Caspases provide vital links in non-apoptotic regulatory networks controlling inflammation, compensatory proliferation, morphology and cell migration. How caspases are activated under non-apoptotic conditions and process a selective set of substrates without killing the cell remain enigmatic. Here we find that the Drosophila unconventional myosin CRINKLED (CK) selectively interacts with the initiator caspase DRONC and regulates some of its non-apoptotic functions. Loss of CK in the arista, border cells or proneural clusters of the wing imaginal discs affects DRONC-dependent patterning. Our data indicate that CK acts as substrate adaptor, recruiting SHAGGY46/GSK3-beta to DRONC, thereby facilitating caspase-mediated cleavage and localized modulation of kinase activity. Similarly, the mammalian CK counterpart, MYO7A, binds to and impinges on CASPASE-8, revealing a new regulatory axis affecting receptor interacting protein kinase-1 (RIPK1)>CASPASE-8 signalling. Together, our results expose a conserved role for unconventional myosins in transducing caspase-dependent regulation of kinases, allowing them to take part in specific signalling events.
Genetic characterization of two gain-of-function alleles of the effector caspase DrICE in Drosophila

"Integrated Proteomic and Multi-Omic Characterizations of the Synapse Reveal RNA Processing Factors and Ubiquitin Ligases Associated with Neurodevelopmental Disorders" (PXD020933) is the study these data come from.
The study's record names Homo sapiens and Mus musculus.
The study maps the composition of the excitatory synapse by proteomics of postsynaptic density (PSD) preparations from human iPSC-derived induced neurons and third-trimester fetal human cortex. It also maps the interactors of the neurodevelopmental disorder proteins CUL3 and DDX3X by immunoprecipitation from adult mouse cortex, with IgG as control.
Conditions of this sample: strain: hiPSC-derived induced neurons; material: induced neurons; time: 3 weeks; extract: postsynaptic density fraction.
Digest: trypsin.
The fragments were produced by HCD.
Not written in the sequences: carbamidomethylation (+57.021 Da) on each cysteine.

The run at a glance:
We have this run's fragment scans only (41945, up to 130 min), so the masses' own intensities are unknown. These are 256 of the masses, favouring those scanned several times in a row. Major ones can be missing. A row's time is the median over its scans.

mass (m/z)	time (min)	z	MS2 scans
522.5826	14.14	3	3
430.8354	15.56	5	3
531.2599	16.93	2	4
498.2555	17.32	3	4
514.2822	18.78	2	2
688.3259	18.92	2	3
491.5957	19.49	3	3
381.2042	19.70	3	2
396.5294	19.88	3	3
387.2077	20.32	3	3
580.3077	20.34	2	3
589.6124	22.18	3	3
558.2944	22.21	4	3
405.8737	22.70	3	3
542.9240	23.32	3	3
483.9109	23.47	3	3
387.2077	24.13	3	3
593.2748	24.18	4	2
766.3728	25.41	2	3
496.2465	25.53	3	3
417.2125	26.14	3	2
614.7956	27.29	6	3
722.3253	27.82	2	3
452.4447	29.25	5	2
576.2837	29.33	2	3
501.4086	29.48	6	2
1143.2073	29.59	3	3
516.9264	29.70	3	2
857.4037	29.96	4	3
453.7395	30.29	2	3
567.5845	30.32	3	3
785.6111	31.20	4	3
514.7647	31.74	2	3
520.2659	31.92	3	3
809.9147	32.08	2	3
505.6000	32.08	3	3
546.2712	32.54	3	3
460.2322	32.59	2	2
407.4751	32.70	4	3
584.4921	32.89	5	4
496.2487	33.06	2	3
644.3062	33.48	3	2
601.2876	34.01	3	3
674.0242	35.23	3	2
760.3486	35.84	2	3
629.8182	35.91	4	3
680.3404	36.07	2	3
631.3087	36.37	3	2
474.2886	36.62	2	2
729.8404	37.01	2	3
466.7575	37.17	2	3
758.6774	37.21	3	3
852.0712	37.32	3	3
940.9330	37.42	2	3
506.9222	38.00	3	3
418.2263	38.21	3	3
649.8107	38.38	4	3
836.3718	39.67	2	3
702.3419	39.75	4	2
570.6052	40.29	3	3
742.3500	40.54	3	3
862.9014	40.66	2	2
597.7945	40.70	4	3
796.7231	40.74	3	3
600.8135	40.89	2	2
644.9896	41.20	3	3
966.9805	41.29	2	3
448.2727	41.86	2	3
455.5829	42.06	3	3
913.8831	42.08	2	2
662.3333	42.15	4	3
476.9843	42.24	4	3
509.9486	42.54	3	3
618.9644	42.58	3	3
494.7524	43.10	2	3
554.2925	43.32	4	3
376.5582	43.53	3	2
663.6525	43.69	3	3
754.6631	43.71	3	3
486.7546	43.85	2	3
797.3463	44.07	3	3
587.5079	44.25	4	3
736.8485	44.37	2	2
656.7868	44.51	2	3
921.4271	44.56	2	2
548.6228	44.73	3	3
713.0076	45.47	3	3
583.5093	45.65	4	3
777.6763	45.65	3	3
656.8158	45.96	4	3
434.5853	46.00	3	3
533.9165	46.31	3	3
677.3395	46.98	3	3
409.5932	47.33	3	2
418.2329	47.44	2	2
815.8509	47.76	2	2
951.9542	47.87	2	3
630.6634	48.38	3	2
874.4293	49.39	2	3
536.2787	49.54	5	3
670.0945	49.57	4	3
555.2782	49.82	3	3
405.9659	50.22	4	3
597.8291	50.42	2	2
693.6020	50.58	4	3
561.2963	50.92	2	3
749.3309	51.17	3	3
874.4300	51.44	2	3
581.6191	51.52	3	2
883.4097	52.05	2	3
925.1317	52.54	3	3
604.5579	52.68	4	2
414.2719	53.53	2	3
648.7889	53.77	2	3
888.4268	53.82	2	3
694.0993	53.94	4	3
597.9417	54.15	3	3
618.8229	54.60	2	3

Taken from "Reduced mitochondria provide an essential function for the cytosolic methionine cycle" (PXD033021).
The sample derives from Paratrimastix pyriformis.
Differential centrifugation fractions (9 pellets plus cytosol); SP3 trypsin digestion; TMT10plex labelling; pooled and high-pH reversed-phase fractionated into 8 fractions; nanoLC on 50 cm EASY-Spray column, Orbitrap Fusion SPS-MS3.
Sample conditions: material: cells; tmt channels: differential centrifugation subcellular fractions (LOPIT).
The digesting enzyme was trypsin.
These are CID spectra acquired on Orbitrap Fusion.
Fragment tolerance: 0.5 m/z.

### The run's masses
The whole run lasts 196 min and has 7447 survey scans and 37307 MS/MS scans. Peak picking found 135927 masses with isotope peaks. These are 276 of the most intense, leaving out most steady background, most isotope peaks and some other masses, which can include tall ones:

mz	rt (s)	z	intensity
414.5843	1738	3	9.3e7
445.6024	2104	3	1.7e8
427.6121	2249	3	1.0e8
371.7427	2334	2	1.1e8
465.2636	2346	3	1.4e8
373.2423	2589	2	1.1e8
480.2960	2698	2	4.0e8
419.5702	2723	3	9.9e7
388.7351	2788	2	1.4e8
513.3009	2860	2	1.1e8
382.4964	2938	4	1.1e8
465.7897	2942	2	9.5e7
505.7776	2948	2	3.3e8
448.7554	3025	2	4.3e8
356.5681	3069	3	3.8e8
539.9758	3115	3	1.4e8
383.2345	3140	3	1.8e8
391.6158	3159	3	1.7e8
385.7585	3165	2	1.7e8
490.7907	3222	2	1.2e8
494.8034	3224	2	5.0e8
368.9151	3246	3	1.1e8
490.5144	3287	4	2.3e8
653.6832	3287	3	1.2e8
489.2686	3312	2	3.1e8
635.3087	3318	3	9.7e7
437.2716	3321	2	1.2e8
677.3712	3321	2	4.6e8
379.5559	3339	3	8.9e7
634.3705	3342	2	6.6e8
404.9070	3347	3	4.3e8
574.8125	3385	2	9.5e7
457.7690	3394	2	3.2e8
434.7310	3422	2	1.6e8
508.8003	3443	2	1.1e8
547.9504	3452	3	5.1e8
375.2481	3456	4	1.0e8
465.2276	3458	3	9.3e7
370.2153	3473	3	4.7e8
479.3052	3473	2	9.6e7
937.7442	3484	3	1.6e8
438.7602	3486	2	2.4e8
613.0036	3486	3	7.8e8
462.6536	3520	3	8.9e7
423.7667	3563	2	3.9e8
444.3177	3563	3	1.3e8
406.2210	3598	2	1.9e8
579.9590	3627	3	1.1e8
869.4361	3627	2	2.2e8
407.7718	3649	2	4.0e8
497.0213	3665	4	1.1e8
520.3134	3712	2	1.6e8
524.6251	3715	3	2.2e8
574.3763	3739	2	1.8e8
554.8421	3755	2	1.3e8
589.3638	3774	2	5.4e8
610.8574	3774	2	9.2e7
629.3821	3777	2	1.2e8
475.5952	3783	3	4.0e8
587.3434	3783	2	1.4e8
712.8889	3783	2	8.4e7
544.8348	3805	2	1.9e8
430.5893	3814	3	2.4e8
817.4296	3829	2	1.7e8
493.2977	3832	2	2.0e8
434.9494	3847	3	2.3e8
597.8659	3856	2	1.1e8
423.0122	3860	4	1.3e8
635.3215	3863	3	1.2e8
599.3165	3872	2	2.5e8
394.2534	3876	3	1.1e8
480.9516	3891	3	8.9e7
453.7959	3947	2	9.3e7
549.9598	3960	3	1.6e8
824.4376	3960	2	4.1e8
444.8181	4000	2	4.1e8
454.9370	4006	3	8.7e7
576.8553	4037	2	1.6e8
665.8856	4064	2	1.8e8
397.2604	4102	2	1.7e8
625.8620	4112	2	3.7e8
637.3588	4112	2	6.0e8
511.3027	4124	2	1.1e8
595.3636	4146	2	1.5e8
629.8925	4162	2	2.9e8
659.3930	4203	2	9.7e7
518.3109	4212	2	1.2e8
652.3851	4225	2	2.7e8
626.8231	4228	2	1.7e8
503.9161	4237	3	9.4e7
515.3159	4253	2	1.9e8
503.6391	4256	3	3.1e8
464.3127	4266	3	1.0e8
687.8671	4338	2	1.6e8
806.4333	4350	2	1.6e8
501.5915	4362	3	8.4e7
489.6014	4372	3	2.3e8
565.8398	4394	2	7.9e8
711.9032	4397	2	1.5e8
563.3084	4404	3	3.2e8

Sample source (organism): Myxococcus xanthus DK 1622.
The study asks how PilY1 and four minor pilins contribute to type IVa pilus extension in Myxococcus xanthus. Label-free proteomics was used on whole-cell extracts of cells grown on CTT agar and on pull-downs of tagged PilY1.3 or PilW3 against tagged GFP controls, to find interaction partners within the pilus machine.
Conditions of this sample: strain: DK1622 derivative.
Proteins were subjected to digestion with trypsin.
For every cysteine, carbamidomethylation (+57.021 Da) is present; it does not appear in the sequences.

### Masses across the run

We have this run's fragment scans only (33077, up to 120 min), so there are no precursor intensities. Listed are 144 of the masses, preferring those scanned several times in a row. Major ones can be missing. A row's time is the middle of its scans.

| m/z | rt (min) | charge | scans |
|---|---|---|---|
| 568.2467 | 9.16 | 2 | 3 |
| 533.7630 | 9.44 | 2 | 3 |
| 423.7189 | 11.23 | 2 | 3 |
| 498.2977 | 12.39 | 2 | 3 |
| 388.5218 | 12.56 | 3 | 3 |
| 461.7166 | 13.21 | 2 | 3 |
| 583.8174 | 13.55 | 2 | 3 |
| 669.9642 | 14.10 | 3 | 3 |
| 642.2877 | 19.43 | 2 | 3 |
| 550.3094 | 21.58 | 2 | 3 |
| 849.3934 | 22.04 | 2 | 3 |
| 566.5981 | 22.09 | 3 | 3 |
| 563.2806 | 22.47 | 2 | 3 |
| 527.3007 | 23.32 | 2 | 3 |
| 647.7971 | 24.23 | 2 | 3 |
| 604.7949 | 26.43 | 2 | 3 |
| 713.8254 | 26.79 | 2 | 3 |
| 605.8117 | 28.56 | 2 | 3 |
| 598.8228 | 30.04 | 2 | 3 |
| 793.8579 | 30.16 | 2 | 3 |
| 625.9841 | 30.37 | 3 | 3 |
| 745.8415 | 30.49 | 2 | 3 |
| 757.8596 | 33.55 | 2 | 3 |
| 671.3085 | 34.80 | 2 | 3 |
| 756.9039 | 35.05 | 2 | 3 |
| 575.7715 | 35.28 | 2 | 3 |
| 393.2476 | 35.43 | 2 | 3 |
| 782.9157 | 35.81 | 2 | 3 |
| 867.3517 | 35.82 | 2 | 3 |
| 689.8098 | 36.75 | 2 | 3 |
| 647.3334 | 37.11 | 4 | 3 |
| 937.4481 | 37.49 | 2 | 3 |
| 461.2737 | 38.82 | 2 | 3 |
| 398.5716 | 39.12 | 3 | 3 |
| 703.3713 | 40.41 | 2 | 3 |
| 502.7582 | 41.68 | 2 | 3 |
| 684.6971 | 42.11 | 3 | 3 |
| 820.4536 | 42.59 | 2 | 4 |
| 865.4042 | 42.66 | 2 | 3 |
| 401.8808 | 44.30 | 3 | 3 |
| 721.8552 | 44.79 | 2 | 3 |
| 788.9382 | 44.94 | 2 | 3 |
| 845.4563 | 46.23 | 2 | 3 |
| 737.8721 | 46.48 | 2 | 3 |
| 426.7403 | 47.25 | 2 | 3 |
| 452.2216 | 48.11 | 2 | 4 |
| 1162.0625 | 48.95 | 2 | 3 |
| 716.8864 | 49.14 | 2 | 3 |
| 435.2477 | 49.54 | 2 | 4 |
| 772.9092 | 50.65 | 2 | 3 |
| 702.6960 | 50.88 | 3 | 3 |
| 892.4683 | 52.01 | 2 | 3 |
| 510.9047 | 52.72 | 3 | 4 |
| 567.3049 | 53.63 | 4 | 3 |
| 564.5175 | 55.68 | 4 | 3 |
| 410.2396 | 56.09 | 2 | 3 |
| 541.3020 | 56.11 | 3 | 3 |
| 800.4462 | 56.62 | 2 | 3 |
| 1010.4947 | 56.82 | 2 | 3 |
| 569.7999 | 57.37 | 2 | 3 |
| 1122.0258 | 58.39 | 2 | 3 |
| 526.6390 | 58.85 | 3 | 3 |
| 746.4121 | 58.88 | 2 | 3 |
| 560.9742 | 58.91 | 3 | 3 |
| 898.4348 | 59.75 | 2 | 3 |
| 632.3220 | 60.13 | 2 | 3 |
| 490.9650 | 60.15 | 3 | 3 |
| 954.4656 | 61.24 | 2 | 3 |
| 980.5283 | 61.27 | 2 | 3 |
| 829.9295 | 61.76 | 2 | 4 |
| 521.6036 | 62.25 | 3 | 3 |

Caspases are the executioners of apoptosis. Although much is known about their physiological roles and structures, detailed analyses of missense mutations of caspases are lacking. As mutations within caspases are identified in various human diseases, the study of caspase mutants will help to elucidate how caspases interact with other components of the apoptosis pathway and how they may contribute to disease. DrICE is the major effector caspase in Drosophila required for developmental and stress-induced cell death. Here, we report the isolation and characterization of six de novo drICE mutants, all of which carry point mutations affecting amino acids conserved among caspases in various species. These six mutants behave as recessive loss-of-function mutants in a homozygous condition. Surprisingly, however, two of the newly isolated drICE alleles are gain-of-function mutants in a heterozygous condition, although they are loss-of-function mutants homozygously. Interestingly, they only behave as gain-of-function mutants in the presence of an apoptotic signal. These two alleles carry missense mutations affecting conserved amino acids in close proximity to the catalytic cysteine residue. This is the first time that viable gain-of-function alleles of caspases are described in any intact organism and provides a significant exception to the expectation that mutations of conserved amino acids always abolish the pro-apoptotic activity of caspases. We discuss models about how these mutations cause the gain-of-function character of these alleles.